Wednesday, September 09, 2009

Graduate School vs. Law School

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I have started school.

There are three material things that I see as being different
from grad school than law school.

In law school, I had to read material that was abstract
and philosophical, and rarely dealt with race, class or gender.


Now I get to read material that is abstract, philosophical,
and that deals with race, class and gender.

I wake up reading. I go to sleep reading. In law school, it took me
a year to engage with the material this way. This is a problem,
seeing that your first year grades in law school play a huge
role in your employment options after you graduate.


The second thing is that I have started school with the
understanding that it is my job to build community. To that
extent I have met with folks, to get institutional history so
that I can understand the lay of the land, who to stay away
from, who I must be in contact with, where the axis of power lies, etc.

The third material difference is being around men and women
who do not automatically presume that others are heterosexual.

I was kind of taken by surprise when talking to a colleague, who was
giving me the lowdown on a professor whom she suspects is homophobic
who said, "I don't know if you are LGBTQ identified but, this professor..."

I thought to myself, wow, that was cool and really progressive of her
to not only think but to say that.

I read all the time. In fact, had I not taken a train to see Birkhold
I never would have realized that I needed to (re)learn how to read
anywhere at anytime.

Last week, I had been telling myself, if I sit down to read, I need at least two
or three hours. FAGET THAT! Give me 1 hour and I am knocking out
at least one twenty page article with reading notes. ALL TIME IS VALUABLE.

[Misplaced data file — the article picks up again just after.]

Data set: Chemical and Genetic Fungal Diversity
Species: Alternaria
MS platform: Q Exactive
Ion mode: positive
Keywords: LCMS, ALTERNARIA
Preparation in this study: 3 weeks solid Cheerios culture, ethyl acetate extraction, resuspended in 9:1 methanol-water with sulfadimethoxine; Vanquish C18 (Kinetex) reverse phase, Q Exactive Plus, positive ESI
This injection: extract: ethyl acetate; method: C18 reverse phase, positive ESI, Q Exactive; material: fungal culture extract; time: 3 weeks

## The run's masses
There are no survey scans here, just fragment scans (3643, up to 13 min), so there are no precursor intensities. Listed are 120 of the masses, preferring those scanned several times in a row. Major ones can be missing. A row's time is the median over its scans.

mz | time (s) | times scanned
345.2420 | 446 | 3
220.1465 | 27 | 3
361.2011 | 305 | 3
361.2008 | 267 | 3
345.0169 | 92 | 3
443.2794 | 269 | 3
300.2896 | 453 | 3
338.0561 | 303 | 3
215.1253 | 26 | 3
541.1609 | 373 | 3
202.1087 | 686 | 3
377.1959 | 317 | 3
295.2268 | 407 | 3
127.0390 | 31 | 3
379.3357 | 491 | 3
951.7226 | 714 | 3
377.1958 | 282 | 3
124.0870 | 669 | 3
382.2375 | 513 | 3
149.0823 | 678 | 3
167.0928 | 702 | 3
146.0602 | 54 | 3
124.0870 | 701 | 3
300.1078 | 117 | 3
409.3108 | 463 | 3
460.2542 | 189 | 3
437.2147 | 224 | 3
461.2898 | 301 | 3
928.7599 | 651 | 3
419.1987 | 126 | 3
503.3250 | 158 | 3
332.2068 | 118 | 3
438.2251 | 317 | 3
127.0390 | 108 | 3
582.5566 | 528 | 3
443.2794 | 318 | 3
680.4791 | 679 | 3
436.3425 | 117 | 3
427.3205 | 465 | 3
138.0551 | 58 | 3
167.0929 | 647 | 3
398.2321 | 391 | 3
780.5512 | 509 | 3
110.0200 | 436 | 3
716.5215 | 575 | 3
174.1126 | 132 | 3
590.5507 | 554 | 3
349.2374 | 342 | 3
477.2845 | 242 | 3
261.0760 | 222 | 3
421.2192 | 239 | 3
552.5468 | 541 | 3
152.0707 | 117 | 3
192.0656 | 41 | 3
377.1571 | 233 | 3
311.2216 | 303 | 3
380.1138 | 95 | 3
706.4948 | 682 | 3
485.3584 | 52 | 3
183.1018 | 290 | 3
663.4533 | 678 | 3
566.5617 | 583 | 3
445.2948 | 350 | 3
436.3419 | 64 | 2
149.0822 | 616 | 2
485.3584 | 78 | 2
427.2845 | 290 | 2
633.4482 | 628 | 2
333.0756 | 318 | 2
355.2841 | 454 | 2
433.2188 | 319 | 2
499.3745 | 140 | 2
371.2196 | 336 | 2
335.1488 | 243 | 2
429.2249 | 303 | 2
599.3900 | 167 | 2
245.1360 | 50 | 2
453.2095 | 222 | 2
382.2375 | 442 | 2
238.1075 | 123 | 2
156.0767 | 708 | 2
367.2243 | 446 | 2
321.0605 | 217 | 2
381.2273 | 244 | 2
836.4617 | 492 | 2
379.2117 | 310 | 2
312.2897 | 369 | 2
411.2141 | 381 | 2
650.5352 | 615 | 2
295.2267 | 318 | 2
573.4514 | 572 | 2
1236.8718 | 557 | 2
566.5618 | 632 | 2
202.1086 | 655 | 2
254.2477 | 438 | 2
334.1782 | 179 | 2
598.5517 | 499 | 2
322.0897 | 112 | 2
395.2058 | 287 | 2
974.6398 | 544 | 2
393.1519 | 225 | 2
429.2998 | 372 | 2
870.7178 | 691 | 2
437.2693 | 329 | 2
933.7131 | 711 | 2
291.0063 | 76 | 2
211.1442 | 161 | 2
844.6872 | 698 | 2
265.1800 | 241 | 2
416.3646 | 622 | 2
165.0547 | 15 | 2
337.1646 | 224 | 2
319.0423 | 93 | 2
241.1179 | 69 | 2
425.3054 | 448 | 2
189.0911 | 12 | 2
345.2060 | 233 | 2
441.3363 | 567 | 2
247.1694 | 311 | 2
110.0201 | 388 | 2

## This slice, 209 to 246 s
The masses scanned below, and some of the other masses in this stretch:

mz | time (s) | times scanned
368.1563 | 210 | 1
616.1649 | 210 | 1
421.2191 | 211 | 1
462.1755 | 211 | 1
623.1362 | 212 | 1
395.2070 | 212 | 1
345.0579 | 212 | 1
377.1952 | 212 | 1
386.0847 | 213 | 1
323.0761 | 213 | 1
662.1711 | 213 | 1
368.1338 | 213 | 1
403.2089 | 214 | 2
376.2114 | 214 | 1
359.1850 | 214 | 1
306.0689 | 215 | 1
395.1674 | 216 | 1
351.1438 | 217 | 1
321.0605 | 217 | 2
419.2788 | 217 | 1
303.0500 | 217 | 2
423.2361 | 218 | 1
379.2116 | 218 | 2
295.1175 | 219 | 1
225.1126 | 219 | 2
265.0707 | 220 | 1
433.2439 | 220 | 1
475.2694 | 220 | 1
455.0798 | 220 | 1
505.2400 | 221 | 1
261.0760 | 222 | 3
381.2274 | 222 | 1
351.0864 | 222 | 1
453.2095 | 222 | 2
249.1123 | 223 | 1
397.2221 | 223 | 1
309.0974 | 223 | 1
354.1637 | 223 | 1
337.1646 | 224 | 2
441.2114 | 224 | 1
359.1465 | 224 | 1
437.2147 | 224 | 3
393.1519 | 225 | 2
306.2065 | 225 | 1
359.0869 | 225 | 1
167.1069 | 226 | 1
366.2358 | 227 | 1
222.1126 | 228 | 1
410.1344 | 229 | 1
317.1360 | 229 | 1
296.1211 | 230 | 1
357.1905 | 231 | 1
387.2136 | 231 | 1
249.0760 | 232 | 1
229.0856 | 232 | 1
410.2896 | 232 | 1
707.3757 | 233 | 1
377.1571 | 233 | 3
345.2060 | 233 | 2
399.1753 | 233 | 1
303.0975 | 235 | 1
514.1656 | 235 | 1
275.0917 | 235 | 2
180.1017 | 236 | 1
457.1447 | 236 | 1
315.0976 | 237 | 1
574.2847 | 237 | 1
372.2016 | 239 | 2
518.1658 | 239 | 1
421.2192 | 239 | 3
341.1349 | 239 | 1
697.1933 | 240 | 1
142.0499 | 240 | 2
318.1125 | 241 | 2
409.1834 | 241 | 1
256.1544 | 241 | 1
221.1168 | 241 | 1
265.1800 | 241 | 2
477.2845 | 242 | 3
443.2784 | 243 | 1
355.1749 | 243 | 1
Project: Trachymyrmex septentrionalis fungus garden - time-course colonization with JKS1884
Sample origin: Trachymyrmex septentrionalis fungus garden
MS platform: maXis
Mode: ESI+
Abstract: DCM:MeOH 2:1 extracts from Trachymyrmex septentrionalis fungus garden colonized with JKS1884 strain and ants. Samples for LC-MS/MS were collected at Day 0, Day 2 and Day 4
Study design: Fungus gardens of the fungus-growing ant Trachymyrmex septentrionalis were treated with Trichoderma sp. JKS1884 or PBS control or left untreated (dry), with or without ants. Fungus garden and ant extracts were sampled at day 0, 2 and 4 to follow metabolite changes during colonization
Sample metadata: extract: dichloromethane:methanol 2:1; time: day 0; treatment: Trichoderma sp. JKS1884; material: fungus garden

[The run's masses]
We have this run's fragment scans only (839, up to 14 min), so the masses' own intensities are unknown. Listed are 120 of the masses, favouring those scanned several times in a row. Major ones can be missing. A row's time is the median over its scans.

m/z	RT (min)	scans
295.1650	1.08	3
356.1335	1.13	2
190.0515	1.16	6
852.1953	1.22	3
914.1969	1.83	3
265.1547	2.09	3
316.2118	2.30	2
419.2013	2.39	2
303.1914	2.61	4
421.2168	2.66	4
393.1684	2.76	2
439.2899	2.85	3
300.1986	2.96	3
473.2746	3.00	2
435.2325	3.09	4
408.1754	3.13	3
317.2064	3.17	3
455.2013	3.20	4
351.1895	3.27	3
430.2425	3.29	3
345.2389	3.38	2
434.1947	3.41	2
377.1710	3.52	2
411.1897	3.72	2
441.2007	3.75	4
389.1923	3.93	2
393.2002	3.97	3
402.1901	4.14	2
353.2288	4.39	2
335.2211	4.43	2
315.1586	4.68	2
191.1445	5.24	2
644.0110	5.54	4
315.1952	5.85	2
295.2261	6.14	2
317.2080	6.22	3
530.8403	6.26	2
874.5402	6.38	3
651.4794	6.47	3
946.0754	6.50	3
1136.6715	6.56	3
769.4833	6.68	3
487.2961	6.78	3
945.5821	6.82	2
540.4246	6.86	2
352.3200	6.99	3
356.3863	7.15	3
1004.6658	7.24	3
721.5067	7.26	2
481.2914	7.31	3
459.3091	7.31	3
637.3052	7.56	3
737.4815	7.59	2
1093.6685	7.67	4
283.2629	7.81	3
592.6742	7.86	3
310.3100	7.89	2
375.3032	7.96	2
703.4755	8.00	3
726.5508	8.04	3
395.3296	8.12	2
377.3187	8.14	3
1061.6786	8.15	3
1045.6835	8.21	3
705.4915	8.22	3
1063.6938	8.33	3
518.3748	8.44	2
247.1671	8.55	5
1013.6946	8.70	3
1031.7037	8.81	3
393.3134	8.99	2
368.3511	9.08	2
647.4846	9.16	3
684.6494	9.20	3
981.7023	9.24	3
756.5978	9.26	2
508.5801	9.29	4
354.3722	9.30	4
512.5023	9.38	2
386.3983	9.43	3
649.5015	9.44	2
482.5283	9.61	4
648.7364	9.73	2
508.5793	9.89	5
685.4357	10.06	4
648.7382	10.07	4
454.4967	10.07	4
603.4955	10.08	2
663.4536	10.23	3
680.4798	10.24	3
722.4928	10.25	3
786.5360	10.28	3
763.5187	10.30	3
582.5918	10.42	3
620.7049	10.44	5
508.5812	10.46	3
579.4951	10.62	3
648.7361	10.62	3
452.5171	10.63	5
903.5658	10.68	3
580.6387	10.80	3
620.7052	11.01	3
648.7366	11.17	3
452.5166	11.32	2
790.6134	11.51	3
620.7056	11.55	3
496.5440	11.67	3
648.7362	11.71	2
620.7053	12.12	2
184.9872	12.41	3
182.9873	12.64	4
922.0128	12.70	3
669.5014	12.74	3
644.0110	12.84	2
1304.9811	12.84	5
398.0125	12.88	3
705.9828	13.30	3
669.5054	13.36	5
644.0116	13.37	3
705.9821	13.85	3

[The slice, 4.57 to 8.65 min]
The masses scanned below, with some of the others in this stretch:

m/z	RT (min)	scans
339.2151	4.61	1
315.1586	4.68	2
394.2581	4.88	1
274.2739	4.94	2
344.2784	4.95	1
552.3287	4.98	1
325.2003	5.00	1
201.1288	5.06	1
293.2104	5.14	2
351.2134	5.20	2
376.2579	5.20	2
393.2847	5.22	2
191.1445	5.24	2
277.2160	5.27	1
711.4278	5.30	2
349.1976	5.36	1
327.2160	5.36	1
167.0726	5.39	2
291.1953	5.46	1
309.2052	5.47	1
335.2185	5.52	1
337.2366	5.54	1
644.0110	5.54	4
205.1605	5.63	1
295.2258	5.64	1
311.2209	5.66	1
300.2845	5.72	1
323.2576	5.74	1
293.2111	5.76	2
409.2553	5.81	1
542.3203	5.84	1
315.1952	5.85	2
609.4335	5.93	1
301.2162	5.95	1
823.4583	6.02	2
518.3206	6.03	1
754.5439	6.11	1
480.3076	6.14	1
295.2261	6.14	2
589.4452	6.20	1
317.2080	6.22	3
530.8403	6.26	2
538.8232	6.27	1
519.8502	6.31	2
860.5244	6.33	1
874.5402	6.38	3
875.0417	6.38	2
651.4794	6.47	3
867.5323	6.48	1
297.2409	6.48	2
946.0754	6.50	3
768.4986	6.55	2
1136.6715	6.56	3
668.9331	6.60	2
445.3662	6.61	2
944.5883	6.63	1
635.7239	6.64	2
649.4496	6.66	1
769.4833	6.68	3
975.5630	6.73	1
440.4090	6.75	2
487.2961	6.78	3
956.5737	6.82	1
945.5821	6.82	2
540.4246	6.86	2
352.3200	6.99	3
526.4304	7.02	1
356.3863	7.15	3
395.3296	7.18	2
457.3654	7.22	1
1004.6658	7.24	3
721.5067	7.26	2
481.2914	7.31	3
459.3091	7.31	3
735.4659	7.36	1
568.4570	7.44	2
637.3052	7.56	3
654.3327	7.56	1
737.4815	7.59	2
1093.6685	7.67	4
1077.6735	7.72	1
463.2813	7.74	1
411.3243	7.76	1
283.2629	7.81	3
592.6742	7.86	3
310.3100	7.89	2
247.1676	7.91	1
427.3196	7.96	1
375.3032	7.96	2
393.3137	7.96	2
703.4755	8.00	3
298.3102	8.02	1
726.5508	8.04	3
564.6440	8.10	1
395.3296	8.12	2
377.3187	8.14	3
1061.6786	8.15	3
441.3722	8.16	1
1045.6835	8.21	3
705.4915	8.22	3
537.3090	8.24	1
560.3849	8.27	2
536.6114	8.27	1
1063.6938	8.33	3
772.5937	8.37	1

Right now, I have estimated that I have 22 hours a week of reading.

Yup. 22. No joke, eh.

The school work isn't the hardest part of this. It's hard
but it's manageable. So long as you eat,
sleep, don't party and
not have some tragic 'ish happen in an intimate
relationship.

Oh, and a willingness to sit down and engage with the material. No
internet. No phone. No tv. Just you and the paper.

The most challenging part is engaging with humans, managing relationships,
keeping track of deadlines and simply just showing up on time.

Have you started school?

How is it going?

Any questions for me?

14 comments:

Jeremy R. Levine said...

"Now I get to read material that is abstract, philosophical, and that deals with race, class and gender." Aint that the truth.

dyangelo said...
This comment has been removed by a blog administrator.
Nexgrl said...

I understand what you're going through. While in graduate school, I went to school, to work,to the library, and home. When discussing where I went to graduate school, people are amazed that I lived in Atlanta and never went to a club or traveled anywhere along the east coast. I then go on to explain that it was about obtaining a degree, that's it, that's all.

neo said...

I'm just glad this phase is over. Working on my thesis involves me going from work to lab continuously throughout the week and then work on actual material throughout weekends.

Sara said...

I just found this blog this morning, but I like it! As a fellow first-year grad student in history, I'm amazed you even have time to blog at all. Keep it up! :)

Janine said...

I'm a recent grad who has no intention of becoming a practicing attorney but am considering applying to law school. I'd love to hear what you have to say about the pros and cons of L-school and why you decided to opt out.

Model Minority said...

Hi Janine,

Thank for stopping by. I am here to help.

Here are some questions I have for all folks considering L school.
1. Why do you want to go?
2. Have you chosen schools that have demonstrated that they can graduate students like you?